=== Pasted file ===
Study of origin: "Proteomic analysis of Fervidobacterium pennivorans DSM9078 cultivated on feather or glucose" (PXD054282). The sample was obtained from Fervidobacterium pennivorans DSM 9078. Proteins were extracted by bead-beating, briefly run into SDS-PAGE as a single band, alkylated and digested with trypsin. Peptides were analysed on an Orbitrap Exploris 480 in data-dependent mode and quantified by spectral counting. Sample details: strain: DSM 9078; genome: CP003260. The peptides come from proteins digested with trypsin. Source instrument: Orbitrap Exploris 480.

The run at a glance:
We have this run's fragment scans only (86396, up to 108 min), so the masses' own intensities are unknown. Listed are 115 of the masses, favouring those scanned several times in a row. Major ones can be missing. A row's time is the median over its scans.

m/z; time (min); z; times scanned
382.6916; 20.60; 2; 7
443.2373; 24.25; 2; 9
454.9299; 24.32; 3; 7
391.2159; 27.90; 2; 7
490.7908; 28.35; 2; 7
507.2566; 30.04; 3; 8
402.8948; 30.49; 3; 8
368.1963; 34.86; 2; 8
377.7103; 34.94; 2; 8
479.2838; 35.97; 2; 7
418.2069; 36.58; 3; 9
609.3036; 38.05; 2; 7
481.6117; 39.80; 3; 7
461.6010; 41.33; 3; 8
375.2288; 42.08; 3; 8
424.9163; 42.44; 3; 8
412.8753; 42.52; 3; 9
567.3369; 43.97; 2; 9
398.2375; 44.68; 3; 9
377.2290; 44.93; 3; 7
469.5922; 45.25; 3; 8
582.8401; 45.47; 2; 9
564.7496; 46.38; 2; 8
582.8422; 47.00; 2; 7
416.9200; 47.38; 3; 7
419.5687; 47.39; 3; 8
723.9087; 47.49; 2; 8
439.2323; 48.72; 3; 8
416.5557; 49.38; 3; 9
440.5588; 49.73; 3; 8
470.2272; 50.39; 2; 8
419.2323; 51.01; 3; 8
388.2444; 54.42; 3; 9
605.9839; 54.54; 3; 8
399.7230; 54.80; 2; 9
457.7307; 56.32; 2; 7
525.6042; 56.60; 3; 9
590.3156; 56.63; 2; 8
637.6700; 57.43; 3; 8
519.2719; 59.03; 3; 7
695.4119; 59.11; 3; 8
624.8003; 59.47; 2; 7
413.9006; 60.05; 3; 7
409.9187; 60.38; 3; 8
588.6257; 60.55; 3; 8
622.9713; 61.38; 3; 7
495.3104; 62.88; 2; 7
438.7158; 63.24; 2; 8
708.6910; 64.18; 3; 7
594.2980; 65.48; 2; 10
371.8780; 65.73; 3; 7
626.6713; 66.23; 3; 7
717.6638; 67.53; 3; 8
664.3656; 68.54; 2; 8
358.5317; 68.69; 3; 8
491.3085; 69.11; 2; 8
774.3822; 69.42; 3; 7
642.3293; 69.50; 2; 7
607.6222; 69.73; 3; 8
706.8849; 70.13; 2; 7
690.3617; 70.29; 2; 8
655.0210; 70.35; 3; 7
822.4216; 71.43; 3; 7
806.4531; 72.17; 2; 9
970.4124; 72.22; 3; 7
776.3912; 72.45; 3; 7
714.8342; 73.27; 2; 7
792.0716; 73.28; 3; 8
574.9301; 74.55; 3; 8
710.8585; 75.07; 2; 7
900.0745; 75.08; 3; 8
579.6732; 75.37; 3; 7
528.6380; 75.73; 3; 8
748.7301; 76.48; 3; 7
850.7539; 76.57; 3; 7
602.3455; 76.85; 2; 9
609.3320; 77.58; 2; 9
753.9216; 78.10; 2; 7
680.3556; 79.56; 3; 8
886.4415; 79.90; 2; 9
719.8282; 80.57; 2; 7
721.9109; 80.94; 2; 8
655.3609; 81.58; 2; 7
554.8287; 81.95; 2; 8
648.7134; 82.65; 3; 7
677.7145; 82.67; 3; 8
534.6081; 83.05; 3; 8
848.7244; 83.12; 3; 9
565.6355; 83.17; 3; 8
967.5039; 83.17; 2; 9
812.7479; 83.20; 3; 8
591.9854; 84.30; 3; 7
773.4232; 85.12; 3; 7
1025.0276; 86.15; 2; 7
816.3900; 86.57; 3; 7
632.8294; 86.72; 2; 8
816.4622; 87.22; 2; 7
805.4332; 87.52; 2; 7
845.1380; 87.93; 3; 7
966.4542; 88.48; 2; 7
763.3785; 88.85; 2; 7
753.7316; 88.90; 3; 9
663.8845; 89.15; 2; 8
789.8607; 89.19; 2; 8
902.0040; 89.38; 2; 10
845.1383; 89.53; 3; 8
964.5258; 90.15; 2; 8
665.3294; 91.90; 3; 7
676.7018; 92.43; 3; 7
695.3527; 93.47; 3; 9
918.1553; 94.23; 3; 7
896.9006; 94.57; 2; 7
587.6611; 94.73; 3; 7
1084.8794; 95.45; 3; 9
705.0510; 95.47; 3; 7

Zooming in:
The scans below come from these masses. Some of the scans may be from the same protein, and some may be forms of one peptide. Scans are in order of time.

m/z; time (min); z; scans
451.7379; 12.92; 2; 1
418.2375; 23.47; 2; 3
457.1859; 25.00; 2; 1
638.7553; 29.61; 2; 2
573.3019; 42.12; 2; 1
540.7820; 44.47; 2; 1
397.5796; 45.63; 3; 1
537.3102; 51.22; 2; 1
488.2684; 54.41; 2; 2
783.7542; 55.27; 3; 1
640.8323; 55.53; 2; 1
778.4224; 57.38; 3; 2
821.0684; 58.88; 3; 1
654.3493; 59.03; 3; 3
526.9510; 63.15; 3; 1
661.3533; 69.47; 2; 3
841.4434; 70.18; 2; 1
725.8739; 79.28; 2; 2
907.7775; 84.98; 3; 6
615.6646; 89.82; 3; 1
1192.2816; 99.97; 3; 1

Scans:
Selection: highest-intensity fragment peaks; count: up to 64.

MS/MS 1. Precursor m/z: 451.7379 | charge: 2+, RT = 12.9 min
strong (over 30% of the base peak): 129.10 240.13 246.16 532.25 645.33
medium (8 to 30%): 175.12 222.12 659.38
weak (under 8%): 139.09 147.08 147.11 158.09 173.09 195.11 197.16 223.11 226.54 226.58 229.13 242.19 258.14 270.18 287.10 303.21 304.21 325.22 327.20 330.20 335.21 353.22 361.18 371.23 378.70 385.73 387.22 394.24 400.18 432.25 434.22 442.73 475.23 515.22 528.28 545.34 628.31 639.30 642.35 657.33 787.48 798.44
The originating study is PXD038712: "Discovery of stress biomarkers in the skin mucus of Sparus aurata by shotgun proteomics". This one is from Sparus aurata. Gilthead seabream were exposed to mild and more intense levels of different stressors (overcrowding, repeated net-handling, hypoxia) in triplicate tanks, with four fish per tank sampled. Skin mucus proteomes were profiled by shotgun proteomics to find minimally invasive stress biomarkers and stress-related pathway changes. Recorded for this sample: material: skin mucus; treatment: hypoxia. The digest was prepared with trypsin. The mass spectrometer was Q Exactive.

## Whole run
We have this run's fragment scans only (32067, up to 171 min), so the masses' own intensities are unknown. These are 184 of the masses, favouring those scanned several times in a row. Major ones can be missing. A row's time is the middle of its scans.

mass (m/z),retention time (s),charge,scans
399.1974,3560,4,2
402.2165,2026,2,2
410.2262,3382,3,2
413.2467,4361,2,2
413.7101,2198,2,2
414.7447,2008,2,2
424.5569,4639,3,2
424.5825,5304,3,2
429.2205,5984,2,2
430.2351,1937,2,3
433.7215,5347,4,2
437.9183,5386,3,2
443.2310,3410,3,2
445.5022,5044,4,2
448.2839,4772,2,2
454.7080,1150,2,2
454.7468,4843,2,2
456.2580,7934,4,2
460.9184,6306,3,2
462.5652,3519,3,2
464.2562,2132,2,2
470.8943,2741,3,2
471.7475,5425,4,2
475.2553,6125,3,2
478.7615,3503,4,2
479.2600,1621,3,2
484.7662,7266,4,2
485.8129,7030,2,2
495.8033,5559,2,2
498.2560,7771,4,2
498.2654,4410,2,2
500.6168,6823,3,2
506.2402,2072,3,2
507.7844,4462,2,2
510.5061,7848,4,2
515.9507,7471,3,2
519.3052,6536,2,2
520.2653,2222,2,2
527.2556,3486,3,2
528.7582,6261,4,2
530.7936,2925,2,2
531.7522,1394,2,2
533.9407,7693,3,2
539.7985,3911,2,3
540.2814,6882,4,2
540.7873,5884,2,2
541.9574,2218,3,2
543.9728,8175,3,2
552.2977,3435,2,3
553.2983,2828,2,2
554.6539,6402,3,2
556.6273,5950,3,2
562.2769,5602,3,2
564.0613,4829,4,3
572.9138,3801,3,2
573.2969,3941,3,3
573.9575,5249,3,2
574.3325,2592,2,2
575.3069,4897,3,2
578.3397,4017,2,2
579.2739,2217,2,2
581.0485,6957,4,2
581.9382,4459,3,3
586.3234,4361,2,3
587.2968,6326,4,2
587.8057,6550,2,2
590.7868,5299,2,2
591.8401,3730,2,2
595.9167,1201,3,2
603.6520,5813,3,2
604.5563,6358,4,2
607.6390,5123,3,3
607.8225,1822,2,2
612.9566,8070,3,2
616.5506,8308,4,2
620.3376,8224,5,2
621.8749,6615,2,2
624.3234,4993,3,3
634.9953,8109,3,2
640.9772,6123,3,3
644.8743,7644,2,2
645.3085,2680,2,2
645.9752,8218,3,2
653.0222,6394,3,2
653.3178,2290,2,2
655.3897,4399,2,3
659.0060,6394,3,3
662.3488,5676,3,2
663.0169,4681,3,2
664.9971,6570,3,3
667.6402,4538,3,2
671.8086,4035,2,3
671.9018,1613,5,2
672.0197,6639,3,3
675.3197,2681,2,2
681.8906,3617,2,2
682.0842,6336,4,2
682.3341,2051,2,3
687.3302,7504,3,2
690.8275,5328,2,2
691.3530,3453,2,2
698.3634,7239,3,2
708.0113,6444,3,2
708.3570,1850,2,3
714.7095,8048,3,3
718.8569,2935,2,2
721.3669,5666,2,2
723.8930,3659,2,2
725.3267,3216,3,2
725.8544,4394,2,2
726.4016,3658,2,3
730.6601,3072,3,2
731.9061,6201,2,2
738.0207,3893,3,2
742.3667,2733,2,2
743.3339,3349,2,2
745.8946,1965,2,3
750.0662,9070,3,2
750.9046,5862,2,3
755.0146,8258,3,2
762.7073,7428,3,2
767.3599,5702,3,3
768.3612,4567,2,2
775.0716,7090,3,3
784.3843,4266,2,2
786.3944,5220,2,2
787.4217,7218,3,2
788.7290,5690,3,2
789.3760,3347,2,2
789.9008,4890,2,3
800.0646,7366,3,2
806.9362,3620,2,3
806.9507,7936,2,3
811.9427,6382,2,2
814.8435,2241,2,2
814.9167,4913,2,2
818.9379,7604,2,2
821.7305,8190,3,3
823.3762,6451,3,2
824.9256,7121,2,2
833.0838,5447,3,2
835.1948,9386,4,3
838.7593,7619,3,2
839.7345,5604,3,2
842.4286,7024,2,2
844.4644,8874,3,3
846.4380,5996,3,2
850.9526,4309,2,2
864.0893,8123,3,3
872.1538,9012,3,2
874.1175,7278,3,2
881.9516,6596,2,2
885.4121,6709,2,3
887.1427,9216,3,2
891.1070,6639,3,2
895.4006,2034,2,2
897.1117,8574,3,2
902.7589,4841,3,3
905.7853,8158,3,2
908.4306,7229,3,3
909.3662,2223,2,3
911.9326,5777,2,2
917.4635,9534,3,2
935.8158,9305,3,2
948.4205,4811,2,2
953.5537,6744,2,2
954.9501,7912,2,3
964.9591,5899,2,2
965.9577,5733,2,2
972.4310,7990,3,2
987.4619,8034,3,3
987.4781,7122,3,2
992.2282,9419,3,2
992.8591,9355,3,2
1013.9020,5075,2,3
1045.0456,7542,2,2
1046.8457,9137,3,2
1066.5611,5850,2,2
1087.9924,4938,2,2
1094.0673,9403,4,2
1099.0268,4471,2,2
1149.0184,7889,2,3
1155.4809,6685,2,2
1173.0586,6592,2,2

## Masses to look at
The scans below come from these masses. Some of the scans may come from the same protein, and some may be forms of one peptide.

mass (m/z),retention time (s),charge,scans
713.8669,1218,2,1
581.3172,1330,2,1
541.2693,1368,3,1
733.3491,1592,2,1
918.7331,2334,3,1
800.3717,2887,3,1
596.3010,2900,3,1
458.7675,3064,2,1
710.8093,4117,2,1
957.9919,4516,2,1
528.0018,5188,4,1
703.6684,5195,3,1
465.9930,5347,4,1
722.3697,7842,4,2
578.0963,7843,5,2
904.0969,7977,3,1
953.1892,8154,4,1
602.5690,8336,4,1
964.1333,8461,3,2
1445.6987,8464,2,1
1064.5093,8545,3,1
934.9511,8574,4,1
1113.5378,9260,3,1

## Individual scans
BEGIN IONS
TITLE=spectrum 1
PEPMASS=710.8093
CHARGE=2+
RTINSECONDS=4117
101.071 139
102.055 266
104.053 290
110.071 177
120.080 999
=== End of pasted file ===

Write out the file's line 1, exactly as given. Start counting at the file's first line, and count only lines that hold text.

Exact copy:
Study of origin: "Proteomic analysis of Fervidobacterium pennivorans DSM9078 cultivated on feather or glucose" (PXD054282). The sample was obtained from Fervidobacterium pennivorans DSM 9078. Proteins were extracted by bead-beating, briefly run into SDS-PAGE as a single band, alkylated and digested with trypsin. Peptides were analysed on an Orbitrap Exploris 480 in data-dependent mode and quantified by spectral counting. Sample details: strain: DSM 9078; genome: CP003260. The peptides come from proteins digested with trypsin. Source instrument: Orbitrap Exploris 480.